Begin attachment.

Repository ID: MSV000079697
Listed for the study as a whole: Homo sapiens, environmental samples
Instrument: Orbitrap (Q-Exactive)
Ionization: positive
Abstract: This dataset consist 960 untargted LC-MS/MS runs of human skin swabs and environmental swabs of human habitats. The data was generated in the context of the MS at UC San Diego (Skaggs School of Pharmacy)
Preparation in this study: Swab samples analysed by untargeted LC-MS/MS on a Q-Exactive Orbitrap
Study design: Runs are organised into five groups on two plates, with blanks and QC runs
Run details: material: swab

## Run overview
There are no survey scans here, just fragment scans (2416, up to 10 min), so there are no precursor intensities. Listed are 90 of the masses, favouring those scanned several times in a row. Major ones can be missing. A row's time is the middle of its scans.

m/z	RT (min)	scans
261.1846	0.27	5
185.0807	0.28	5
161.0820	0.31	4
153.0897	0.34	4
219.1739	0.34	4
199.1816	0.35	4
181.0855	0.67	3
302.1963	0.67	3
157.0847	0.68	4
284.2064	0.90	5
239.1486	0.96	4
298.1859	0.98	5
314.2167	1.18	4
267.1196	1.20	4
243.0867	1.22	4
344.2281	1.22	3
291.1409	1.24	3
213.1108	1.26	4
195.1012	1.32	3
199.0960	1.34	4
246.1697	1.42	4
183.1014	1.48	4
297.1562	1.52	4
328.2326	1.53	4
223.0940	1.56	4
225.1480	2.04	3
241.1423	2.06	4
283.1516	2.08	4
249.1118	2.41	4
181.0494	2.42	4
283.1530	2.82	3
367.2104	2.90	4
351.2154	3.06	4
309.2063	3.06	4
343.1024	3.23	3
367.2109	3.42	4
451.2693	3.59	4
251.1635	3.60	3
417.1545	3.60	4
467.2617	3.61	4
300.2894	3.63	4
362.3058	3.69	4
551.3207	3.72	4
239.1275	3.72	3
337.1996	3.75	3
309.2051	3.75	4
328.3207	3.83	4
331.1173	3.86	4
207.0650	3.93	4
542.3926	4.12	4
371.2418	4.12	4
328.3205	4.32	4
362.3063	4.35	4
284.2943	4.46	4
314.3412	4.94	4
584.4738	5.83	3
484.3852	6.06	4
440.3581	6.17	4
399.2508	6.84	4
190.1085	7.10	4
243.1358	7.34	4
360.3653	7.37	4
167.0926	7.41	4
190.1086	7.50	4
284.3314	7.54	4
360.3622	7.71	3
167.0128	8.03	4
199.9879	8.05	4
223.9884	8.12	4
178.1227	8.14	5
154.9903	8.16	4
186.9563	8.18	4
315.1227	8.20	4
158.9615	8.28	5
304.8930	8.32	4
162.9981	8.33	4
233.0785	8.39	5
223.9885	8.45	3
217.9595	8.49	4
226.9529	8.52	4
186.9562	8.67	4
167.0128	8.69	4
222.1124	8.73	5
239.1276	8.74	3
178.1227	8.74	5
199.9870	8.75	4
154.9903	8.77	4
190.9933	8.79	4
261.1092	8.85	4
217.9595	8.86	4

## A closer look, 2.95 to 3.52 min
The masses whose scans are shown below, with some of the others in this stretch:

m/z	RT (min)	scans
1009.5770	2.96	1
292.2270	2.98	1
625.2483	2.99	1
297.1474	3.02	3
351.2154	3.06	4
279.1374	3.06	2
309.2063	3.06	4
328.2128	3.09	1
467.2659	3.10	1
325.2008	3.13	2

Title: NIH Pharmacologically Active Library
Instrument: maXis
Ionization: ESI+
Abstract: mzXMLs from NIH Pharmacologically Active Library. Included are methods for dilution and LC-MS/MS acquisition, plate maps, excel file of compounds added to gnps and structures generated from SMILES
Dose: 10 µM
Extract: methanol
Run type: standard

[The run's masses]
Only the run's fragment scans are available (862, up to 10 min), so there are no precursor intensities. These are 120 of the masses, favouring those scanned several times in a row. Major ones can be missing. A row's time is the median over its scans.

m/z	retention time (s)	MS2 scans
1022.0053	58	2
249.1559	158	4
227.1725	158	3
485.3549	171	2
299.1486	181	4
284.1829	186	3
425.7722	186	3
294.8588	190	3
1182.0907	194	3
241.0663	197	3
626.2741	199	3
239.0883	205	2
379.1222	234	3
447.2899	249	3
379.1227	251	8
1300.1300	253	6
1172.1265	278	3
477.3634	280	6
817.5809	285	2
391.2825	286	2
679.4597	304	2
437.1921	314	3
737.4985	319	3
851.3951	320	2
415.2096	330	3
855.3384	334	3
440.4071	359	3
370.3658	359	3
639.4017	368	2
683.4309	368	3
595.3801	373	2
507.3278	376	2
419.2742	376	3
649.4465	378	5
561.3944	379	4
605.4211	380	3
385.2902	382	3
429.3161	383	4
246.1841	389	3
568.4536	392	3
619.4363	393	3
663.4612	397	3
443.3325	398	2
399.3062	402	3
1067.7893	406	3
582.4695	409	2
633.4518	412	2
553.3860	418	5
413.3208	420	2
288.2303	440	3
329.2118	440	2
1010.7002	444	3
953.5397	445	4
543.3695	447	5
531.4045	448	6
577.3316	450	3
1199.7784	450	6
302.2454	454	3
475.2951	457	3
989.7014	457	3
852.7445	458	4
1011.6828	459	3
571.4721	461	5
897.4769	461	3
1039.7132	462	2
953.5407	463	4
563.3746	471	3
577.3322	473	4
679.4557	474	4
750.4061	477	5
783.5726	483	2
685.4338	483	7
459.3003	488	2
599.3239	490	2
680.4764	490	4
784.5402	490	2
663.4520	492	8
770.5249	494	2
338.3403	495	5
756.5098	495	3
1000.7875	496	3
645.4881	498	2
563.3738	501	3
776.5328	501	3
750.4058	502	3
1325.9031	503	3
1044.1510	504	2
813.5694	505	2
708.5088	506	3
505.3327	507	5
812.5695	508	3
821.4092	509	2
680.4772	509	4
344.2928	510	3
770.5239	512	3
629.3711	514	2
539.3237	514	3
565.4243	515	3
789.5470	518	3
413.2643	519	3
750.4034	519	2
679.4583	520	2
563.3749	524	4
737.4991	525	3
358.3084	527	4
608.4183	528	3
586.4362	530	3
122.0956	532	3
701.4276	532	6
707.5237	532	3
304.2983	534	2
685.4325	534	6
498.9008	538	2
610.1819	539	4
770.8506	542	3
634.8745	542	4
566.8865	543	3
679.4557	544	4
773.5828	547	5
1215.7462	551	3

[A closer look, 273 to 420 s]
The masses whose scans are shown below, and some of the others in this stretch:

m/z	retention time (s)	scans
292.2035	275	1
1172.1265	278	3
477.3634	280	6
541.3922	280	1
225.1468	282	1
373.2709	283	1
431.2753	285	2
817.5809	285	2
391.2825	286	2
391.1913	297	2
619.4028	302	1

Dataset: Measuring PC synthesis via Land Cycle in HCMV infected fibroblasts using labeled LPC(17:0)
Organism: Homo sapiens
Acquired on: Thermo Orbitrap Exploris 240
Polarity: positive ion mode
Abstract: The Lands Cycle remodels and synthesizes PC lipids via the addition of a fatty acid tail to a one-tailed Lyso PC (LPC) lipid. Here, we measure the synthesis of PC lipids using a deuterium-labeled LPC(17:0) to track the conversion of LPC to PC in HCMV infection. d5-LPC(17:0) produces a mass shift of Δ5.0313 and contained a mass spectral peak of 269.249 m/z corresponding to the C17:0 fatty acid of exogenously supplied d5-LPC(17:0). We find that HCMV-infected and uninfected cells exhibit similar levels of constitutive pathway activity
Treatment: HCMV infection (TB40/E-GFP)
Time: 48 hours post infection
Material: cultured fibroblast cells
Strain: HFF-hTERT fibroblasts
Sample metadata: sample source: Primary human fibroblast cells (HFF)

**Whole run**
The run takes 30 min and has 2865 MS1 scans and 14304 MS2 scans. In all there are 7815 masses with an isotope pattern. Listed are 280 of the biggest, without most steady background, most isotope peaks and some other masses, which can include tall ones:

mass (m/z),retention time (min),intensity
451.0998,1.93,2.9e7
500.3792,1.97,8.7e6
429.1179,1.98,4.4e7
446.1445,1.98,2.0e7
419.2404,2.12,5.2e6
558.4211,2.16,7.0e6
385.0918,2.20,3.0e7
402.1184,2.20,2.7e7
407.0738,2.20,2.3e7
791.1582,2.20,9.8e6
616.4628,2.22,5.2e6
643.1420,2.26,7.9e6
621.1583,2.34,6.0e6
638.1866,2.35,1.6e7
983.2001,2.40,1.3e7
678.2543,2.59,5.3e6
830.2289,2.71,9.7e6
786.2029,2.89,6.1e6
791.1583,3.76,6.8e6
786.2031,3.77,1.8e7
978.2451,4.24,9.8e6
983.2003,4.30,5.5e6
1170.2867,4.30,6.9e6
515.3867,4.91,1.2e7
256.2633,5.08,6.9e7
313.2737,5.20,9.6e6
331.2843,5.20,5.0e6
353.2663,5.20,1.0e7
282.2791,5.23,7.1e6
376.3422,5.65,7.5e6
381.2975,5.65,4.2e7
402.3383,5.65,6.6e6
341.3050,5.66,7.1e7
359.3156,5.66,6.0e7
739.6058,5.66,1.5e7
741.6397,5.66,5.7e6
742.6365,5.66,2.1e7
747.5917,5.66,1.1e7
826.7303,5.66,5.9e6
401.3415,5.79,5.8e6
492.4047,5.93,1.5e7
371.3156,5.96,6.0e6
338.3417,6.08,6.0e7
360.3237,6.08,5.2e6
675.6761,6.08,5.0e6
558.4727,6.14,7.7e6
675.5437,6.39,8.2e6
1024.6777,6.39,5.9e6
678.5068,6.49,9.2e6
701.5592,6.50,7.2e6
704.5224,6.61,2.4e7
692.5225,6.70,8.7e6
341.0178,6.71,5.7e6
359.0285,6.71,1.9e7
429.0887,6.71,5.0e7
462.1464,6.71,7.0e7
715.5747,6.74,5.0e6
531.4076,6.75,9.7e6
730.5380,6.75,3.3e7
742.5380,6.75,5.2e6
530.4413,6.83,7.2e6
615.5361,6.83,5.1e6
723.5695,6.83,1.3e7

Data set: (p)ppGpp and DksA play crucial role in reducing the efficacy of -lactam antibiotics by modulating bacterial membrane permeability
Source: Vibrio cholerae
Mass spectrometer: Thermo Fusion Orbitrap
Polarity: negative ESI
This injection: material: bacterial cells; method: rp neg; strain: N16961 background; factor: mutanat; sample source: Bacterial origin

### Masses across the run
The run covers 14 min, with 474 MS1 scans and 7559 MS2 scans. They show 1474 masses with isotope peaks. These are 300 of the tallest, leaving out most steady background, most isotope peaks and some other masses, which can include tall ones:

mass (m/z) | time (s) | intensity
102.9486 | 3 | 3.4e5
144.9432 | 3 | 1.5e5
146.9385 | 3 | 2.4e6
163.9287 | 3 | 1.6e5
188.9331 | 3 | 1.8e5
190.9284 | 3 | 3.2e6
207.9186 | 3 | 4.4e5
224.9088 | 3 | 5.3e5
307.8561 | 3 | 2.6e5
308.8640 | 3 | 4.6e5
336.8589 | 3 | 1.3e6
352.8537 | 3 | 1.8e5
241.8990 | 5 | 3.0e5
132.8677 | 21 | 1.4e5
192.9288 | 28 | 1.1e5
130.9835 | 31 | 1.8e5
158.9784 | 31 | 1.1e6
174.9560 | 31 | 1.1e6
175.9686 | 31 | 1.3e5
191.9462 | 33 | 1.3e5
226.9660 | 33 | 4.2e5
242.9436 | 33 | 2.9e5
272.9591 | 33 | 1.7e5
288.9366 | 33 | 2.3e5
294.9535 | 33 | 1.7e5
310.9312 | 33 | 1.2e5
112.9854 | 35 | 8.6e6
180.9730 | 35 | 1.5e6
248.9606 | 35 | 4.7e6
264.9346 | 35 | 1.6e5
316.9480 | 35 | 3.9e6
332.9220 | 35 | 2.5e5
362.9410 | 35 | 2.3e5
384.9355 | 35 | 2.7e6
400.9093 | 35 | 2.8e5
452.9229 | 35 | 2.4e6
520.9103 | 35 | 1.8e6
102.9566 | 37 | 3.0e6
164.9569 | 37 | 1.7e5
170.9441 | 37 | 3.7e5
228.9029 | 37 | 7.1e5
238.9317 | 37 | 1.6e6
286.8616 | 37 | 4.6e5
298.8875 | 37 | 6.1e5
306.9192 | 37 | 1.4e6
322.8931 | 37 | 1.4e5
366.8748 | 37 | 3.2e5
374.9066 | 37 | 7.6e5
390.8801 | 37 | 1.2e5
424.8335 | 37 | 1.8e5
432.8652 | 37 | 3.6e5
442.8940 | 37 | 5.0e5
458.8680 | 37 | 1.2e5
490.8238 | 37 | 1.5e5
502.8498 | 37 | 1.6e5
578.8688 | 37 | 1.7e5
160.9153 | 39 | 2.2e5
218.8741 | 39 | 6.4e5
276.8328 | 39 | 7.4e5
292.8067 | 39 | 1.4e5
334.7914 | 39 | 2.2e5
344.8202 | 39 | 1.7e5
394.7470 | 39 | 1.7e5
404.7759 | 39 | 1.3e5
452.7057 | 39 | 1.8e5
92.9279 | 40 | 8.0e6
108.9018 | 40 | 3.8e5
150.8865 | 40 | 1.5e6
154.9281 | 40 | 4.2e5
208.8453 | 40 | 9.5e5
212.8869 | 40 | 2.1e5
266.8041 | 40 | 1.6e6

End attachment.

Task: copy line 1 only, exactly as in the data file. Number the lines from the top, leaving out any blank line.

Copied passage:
Repository ID: MSV000079697